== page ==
COMCAST DISCOUNTED SERVICE
To qualify for $9.95-a-month Internet service and a low-cost computer, the household must meet all of the following criteria:
• Be located where Comcast offers Internet service.
• Have at least one child receiving free or reduced-price school lunches.
• Have not subscribed to Comcast Internet service within the last 90 days.
• Not have an overdue Comcast bill or unreturned equipment.
Comcast, which agreed to offer $10 Internet service to low-income Americans as part of its merger with NBC Universal, is expanding the popular program.
After initially offering the deal to the families of children who qualify for free school lunches, Comcast will widen the launch to also cover the families of children with reduced-price school lunches, according to a news release.
"Since originally launching Internet Essentials, Comcast has experienced tremendous growth in the program," said Jim Weigert, vice president and general manager of Comcast Chattanooga. "The eligibility change will allow more households to participate in the program, which will bring the estimated total to 2.3 million eligible families across the nation."
Internet Essentials has been a boon to families with less than $30,000 in household income. In fact, Pew Research Center estimates that 45 percent of such households have a broadband connection.
With the extension of the program, Comcast's deal will reach 2.3 million eligible families, the company said.
Chattanooga-area families say that their kids are learning more than they were before, often out-learning their parents.
Brandy Bates, who is pursuing her GED following a divorce, likes to look over her son's shoulder when he's studying geometry and algebra.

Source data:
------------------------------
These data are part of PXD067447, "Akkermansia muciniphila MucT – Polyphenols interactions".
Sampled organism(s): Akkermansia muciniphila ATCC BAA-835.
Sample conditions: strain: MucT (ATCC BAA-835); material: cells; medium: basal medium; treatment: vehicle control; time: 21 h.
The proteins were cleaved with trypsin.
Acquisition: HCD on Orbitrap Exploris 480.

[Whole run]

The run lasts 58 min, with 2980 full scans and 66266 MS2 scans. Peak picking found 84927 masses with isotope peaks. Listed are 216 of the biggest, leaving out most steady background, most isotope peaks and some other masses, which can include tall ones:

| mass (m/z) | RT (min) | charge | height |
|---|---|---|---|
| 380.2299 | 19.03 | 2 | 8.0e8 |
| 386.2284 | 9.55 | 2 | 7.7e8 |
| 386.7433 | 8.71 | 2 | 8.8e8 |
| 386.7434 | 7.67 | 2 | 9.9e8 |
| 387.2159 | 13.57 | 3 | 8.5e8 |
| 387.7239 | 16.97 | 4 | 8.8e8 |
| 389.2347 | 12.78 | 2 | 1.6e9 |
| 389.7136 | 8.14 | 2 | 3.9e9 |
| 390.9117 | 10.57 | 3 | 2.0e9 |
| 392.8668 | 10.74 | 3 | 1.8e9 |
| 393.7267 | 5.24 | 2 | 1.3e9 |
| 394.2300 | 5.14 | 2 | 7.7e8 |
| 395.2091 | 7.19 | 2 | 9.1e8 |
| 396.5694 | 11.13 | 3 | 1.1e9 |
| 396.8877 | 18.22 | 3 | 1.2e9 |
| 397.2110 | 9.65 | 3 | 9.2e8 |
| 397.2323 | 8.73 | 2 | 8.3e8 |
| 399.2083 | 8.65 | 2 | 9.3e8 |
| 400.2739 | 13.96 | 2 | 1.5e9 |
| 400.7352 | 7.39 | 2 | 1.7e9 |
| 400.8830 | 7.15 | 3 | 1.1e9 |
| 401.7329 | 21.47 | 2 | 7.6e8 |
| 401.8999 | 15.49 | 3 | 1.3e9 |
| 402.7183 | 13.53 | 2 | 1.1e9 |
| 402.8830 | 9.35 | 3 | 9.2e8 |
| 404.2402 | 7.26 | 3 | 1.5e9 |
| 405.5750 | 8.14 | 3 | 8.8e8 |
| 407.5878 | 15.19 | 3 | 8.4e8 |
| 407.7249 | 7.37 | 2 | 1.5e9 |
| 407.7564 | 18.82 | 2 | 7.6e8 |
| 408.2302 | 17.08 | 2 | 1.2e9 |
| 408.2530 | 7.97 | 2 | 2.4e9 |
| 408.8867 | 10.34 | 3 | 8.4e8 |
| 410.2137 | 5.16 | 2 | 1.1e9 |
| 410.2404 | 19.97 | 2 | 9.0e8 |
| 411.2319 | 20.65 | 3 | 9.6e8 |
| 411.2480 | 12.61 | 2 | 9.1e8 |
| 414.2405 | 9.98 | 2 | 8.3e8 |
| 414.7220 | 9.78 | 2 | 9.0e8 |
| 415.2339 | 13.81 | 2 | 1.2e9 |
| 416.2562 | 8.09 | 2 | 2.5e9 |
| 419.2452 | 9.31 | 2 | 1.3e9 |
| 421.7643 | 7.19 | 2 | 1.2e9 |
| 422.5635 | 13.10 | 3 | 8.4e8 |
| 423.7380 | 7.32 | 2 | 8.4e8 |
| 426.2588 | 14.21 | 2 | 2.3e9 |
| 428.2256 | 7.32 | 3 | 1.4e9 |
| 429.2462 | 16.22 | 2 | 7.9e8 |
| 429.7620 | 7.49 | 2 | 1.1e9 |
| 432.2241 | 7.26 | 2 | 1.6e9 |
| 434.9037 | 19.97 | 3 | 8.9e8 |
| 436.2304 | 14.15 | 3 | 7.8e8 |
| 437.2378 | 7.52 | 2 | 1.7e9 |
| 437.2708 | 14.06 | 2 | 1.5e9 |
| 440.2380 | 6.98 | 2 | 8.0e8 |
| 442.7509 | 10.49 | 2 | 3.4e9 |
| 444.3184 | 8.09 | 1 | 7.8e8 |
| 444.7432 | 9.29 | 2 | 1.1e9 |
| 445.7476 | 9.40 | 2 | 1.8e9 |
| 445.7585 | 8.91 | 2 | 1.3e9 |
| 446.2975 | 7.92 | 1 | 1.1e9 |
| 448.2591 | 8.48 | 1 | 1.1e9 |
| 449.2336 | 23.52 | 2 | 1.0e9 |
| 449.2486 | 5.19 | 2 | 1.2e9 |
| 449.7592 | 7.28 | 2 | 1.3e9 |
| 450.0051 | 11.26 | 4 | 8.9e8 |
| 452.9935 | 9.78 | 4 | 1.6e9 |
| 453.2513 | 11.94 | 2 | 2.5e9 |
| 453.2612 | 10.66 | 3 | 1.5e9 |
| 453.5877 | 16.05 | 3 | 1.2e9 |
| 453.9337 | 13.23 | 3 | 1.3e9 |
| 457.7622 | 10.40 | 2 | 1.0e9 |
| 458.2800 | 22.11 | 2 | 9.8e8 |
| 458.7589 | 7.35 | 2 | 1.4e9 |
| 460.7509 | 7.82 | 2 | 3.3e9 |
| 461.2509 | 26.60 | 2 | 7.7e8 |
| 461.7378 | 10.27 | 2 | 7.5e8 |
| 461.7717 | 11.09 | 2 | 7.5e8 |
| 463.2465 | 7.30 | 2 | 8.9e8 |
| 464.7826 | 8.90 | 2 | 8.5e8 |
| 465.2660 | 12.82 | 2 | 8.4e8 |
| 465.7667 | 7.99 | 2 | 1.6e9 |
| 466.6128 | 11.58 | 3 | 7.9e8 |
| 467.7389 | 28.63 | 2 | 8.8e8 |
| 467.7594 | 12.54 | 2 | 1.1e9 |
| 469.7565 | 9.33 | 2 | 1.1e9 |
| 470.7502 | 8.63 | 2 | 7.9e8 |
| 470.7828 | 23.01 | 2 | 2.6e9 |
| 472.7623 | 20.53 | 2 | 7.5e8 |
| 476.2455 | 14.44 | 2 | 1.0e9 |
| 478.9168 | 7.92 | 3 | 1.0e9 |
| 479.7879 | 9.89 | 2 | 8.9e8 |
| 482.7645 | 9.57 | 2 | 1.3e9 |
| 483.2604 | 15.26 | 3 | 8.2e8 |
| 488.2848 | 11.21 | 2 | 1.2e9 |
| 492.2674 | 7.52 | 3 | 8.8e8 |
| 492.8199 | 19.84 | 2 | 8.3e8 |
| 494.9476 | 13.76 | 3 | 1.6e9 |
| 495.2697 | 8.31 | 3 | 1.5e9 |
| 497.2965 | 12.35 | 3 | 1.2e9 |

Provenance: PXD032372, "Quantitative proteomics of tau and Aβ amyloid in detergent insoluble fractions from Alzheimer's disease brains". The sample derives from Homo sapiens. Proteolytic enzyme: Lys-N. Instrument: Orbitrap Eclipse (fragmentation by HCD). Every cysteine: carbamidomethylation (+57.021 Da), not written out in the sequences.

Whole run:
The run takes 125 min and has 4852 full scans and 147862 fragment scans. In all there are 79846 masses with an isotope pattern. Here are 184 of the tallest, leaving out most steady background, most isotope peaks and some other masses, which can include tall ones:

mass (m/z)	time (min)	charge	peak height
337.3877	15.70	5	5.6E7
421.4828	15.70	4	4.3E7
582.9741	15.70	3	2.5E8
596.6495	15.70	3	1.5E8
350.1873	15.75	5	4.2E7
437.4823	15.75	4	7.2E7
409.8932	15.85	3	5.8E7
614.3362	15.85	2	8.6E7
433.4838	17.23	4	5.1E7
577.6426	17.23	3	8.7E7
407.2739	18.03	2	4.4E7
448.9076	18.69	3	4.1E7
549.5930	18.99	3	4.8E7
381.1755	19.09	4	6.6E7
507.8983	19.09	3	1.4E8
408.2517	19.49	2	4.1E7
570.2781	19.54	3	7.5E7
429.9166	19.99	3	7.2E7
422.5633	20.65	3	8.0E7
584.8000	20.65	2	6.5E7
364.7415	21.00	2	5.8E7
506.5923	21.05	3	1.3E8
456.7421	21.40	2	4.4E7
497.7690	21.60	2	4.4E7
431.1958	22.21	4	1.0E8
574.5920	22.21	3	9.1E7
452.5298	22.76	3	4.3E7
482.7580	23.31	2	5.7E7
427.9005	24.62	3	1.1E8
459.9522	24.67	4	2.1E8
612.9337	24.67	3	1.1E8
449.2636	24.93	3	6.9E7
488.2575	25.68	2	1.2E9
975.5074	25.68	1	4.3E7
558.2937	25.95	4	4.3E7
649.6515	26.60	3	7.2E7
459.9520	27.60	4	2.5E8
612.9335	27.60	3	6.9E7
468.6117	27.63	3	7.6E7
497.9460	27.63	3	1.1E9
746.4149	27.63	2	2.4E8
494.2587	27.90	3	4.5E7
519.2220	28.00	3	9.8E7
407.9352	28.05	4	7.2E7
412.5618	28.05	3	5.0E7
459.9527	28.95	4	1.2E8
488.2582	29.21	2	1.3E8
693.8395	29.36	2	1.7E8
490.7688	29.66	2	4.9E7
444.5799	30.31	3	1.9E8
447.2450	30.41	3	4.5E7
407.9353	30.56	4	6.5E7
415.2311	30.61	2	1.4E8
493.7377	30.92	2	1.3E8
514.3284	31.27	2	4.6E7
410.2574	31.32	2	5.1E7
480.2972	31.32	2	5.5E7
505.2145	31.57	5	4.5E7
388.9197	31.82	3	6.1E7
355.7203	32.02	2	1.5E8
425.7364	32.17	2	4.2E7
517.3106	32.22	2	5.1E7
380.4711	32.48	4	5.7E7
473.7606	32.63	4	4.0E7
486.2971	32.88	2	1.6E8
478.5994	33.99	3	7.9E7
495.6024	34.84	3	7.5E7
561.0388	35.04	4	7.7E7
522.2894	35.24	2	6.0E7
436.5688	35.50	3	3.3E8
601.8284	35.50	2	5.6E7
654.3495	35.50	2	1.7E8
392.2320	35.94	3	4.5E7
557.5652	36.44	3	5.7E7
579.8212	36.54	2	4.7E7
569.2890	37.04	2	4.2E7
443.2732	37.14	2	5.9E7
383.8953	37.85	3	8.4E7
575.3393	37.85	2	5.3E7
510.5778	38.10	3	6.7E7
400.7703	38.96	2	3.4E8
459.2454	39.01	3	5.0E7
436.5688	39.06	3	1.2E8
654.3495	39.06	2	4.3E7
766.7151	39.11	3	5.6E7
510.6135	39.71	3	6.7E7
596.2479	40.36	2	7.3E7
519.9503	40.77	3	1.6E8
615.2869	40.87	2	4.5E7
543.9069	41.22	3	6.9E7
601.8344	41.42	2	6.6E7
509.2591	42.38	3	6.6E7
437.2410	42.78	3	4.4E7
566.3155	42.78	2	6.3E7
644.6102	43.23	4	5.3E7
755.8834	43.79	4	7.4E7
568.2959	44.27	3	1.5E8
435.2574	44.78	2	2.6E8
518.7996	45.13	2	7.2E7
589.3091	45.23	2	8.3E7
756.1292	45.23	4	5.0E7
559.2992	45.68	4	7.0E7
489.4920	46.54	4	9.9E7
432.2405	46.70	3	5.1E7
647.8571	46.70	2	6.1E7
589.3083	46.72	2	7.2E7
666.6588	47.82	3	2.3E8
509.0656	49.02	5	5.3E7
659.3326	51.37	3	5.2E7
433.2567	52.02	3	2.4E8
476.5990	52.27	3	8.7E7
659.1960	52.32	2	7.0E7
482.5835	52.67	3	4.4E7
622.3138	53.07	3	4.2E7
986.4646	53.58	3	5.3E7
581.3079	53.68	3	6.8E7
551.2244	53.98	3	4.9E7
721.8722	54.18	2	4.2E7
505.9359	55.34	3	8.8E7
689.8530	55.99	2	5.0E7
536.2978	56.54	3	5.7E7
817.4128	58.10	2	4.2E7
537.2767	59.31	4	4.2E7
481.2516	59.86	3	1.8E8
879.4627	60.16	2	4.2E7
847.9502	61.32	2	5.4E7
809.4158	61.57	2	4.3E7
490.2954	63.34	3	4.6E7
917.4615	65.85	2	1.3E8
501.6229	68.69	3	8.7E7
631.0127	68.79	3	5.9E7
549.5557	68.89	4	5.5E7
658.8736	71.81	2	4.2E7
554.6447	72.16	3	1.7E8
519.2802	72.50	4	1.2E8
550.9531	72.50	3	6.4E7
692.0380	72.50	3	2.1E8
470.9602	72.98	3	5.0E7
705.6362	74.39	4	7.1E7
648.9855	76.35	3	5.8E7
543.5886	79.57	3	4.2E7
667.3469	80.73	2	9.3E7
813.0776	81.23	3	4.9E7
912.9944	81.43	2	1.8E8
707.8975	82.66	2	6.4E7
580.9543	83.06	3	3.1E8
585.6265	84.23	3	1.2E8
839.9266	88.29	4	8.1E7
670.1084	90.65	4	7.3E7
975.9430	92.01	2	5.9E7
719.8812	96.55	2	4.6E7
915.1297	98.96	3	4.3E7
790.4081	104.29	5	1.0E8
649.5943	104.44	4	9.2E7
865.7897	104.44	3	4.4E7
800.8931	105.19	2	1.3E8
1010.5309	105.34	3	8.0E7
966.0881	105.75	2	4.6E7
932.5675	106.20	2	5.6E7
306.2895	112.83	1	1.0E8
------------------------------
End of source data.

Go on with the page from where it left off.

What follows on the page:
Her daughter failed the third grade because of low math scores, so the family is learning it together with the help of the Internet.
"When it comes to homework, there are some times where I'm trying to learn what he's learning," Bates said.
The program also helps eliminate a certain social stigma that follows those who don't have Web access.
The Comcast program not only provides monthly Internet service for $9.95, it also allows eligible subscribers to buy a "netbook-style laptop computer" for $149.99.
Such computers support wired or Wi-Fi Internet connectivity, according to Comcast.
Before the Internet Essentials program launched in 2011, Becky Moses had to visit neighbors if her children needed the Internet.
It was embarrassing.
"Sometimes around 8 o'clock at night, I'd hear, 'Mom I've got some research to do,' and I'd have to write a note and explain and she would have to turn it in late and get a lower grade," Moses said. "It was just very frustrating, not being able to have that access in the home."
When she heard about the $10 per month Internet deal, she didn't believe it. Many families pay six times that amount.
Mary Tankersly, for instance, used to pay $150 per month for a triple-play package.
When bundled with TV and phone service, she's now paying less than $100.
"I'm raising my granddaughter, and she's 10 and a big girl. Now there's more food, especially during the summertime," Tankersly said.
But accessing the Internet is about more than just saving money and browsing Wikipedia.
Needie Lee's son, Michael Lee, is autistic. He doesn't really talk, his mother said.
"Being that he's autistic, like many autistic children he has a gift. His just happens to be the computer," his mother said.
Since Needie Lee signed up for Comcast's $10 Internet, Michael Lee has found a whole new universe.
The 17-year-old has begun to use sentences where silence once ruled, his mother says.
"He's learning about astronauts, he's teaching himself Spanish without any help, and I think he's teaching himself to type," she said. "He's still in his own little world, but he's able to tap into the outside world, too."
Ellis Smith joined the Chattanooga Times Free Press in January 2010 as a business reporter. His beat includes the flooring industry, Chattem, Unum, Krystal, the automobile market, real estate and technology. Ellis is from Marietta, Ga., and has a bachelor’s degree in mass communication at the University of West Georgia. He previously worked at UTV-13 News, Carrollton, Ga., as a producer; at the The West Georgian, Carrollton, Ga., as editor; and at the Times-Georgian, Carrollton, ...